Monday, October 20, 2014

REPOST: Über succeeds where taxis fail

Saturday, April 14, 2012

Über succeeds where taxis fail

Almost all the everyday complaints about cabs trace back to bad regulation
Drivers won’t take you to the outer reaches of your metropolitan area? The regulated fares won’t let them charge you more to recover the cost of dead-heading back without a return customer. Cabs are poorly maintained? Blame restricted competition, and the inability to charge for better quality. Cabbies drive like maniacs? With high fixed costs for cars and gas, and no way to increase their earnings except by finding another fare, is it any wonder that they try to get from place to place as fast as possible?

Über is a better way to move assets to higher valued uses

Uber makes its money at least in part by alleviating these inefficiencies. In most places, “black car” or livery services are regulated differently, and more lightly, than taxis are. Though Uber has good reason not to say so, it’s basically turning livery services into cabs. The company is one step further removed from regulation, because it doesn’t run cars itself; it funnels passengers to existing services. “We’re sort of like an efficient lead-generation system for limo companies,” says Kalanick, “but with math involved.”

Predictably, the old technology asks the government to regulate the new technology
The commission has also launched a public fight against Uber. In January, Chairman Ron Linton declared that the service was “operating illegally” and personally led a “sting” operation, impounding the car of the unlucky driver who had dropped him off at the Mayflower hotel in front of a waiting reporter. Linton followed up with an op-ed in The Washington Post, insisting that Uber was unlawfully charging for time and distance. Uber’s defenders pointed out that D.C. limo regulations define “sedans” as “for-hire” cars that charge for service “on the basis of time and mileage.” Linton now says that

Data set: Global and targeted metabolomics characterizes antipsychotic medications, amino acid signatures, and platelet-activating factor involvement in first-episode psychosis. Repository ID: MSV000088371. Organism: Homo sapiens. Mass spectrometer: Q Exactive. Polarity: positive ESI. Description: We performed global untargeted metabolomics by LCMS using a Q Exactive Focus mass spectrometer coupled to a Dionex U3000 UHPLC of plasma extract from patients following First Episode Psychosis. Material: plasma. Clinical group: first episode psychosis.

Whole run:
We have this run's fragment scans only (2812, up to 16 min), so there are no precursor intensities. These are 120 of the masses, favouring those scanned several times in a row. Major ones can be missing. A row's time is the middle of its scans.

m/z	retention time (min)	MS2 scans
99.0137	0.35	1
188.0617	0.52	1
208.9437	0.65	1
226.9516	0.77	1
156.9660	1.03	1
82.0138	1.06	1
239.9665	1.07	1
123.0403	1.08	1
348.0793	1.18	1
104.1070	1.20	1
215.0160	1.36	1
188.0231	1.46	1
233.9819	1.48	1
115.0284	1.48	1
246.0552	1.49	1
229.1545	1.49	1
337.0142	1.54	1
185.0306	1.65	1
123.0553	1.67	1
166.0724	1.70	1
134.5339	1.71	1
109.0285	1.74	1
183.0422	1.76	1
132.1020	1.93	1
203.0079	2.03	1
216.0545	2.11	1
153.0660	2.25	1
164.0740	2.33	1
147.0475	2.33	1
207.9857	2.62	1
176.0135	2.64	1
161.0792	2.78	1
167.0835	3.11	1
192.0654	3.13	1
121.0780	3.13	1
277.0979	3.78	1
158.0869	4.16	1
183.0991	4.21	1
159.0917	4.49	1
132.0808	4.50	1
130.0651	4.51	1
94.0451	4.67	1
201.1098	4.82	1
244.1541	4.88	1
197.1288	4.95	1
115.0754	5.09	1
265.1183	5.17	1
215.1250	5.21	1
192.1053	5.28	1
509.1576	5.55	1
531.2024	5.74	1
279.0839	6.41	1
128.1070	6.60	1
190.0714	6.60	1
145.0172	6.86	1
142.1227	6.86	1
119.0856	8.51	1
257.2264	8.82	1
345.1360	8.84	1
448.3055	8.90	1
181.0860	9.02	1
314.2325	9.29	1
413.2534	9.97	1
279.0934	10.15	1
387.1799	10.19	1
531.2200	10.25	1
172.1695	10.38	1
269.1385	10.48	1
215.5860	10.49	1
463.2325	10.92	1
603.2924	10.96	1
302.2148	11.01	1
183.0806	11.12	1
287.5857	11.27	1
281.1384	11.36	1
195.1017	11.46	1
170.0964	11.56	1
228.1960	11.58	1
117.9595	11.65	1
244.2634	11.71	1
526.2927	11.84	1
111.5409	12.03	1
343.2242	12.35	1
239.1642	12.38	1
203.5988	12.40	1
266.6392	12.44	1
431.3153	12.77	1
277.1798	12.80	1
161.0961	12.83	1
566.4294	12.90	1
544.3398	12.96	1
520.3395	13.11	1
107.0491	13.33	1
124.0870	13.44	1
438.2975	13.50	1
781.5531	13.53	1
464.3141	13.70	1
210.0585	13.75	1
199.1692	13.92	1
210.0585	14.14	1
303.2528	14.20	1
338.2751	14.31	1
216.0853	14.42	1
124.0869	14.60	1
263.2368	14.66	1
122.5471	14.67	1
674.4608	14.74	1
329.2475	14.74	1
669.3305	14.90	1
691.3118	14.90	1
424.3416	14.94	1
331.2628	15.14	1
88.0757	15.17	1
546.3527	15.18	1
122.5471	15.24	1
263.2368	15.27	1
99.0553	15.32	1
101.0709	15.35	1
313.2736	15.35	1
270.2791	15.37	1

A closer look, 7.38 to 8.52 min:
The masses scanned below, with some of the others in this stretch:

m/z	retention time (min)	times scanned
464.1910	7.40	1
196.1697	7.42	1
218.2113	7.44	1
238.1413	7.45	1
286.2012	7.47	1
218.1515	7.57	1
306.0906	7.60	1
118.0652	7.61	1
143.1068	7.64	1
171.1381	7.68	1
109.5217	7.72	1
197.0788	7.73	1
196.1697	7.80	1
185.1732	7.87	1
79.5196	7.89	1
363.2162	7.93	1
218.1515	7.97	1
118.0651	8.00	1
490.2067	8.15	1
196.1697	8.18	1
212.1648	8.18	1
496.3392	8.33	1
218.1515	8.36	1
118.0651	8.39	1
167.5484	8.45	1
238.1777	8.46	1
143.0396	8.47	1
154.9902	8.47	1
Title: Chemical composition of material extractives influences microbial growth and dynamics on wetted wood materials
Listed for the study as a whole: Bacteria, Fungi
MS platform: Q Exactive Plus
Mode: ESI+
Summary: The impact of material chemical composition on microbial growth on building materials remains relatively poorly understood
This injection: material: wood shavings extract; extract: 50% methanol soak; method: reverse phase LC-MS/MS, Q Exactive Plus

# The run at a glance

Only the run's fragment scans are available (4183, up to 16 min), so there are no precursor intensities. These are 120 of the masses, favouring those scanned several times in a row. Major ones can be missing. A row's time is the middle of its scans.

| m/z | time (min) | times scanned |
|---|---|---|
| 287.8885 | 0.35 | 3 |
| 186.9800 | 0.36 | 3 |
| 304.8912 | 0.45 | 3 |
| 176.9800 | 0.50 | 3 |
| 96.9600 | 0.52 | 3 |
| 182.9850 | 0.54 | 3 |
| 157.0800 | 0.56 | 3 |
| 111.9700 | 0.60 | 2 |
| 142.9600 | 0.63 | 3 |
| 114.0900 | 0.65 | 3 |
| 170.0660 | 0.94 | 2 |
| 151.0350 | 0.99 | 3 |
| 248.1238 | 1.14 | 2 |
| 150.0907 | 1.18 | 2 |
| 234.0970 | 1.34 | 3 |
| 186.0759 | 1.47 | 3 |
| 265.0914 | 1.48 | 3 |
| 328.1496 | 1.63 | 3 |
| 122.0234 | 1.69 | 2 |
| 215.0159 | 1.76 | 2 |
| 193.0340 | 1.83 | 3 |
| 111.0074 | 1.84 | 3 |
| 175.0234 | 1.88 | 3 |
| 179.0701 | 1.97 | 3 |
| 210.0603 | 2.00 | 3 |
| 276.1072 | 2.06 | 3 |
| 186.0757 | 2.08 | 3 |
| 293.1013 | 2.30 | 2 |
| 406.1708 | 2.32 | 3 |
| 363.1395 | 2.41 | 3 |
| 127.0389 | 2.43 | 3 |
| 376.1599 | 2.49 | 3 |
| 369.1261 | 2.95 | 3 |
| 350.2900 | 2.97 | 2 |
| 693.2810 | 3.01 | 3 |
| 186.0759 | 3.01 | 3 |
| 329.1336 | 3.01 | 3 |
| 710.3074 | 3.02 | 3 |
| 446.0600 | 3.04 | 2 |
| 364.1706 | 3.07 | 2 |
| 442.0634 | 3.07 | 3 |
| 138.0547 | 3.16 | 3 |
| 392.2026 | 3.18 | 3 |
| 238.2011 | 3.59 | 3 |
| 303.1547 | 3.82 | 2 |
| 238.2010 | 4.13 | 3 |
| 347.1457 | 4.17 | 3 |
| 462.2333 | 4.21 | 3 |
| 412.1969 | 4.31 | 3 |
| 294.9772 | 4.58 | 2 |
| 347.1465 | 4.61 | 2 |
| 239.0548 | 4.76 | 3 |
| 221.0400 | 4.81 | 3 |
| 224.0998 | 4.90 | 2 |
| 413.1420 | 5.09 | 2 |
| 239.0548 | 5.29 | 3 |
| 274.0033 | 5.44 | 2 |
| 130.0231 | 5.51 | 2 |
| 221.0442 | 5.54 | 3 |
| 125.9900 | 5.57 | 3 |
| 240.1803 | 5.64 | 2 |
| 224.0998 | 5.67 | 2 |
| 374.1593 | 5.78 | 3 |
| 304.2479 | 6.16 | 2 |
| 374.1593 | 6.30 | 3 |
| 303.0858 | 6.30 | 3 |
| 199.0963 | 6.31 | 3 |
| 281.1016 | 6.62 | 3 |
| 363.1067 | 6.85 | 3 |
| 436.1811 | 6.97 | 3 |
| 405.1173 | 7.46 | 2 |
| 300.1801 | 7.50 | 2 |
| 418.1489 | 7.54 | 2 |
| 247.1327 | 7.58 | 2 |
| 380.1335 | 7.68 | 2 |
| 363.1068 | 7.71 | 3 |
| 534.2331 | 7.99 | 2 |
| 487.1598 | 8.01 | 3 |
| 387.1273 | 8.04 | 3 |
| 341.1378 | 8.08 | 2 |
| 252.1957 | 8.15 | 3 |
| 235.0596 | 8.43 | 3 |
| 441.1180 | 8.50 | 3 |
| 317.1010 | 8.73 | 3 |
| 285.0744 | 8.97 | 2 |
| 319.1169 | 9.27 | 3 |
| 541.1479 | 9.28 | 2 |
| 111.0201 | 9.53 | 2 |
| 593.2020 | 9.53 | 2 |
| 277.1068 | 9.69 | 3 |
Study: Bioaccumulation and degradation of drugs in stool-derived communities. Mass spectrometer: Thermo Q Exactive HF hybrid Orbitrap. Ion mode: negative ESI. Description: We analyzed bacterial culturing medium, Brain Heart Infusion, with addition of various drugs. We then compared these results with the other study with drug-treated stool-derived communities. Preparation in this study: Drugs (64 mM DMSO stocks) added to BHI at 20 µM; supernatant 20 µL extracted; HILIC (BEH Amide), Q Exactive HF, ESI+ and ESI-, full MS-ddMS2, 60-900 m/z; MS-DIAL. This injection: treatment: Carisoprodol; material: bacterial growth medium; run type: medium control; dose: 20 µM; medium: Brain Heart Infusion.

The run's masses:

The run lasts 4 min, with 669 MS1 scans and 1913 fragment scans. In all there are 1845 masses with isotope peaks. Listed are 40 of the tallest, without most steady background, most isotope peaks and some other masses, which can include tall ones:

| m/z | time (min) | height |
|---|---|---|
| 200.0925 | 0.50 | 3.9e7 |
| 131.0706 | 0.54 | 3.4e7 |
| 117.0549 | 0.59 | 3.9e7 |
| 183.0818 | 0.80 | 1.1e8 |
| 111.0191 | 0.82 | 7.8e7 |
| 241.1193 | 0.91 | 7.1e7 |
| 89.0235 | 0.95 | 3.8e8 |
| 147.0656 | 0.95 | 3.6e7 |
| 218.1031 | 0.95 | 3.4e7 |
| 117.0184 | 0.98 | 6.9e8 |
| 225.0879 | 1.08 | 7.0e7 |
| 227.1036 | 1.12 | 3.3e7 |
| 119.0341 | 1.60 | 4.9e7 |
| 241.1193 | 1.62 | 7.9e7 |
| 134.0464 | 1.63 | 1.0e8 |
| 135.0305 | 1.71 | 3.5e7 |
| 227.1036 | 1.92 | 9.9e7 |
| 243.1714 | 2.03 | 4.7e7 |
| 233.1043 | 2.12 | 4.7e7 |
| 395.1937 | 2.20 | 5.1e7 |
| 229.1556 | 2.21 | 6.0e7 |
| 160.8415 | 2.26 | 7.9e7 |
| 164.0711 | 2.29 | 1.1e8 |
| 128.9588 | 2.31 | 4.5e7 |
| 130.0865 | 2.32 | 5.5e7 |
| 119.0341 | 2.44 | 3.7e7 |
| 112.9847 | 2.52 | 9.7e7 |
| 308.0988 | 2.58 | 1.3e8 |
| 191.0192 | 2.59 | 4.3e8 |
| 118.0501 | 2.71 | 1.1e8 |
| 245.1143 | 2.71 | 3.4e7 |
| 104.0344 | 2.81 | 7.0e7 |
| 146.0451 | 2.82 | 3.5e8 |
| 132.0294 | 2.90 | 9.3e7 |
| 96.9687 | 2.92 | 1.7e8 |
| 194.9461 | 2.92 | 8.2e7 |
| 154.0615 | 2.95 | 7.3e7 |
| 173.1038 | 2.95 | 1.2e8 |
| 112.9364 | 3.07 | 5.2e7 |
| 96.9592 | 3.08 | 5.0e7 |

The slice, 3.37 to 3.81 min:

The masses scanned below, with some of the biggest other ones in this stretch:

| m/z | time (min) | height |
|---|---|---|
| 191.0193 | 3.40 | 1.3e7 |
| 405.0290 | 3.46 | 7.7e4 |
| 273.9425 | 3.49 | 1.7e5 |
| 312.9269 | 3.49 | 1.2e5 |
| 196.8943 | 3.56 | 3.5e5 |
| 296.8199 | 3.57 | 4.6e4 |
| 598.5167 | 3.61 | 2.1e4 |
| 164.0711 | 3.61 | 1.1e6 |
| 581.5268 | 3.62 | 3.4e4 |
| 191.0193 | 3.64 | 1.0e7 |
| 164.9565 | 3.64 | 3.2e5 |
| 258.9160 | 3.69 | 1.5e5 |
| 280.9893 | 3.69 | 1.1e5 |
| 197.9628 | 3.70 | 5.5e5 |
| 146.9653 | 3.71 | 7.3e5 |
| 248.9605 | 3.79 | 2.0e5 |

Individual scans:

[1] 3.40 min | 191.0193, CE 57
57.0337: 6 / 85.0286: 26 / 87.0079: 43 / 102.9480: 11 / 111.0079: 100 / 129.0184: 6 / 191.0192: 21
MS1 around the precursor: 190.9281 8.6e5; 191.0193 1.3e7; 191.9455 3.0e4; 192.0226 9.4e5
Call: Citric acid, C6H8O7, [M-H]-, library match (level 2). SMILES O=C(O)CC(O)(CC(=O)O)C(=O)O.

HT: Brock


  1. Über is yet another idea which was not built for the U.S. system of business. Our system of regulated inefficiencies has built-in protection systems which are led by lobbyists and unions. Our issue has never been than no single person figures out a better and or cheaper way to accomplish common tasks. The more efficient methods seem to involve cutting out the middle-men.
    In my recent text reading on pricing, we have always worked from demand and competitive angles. Working from a cost angle ensures that we are not taking losses to build a customer base. Another important strength is that the demand base is stronger and more loyal. This inelasticity of demand allows Über customer to rely on a pricing system that is best for their customers.
    Über will seem God-sent in the short-run. Perception will definitely start changing when legislation has fully taken over. The middle-men will use this opportunity to ensure that insurance, signage and taxes are adjusted for the ‘class’ under which Über operators make their runs.

  2. Your post about Uber is a perfect example of competitive positioning within an industry. In this case, there was a demand for reliable transportation that wasn’t being met by the current options in the industry. Taxis weren’t providing desired services for all of the reasons outlined in your post. Public transportation was subject to scheduled departure and arrival times, and only traveled to and from specific destinations. Driving isn’t always a feasible option. Therefore, there was a need for reasonably priced, flexible transportation that could be provided simultaneously for many people. Uber was able to meet this demand and occupy this niche market. Not only was Uber able to supply the desired transportation, but they’ve been able to be profitable doing it.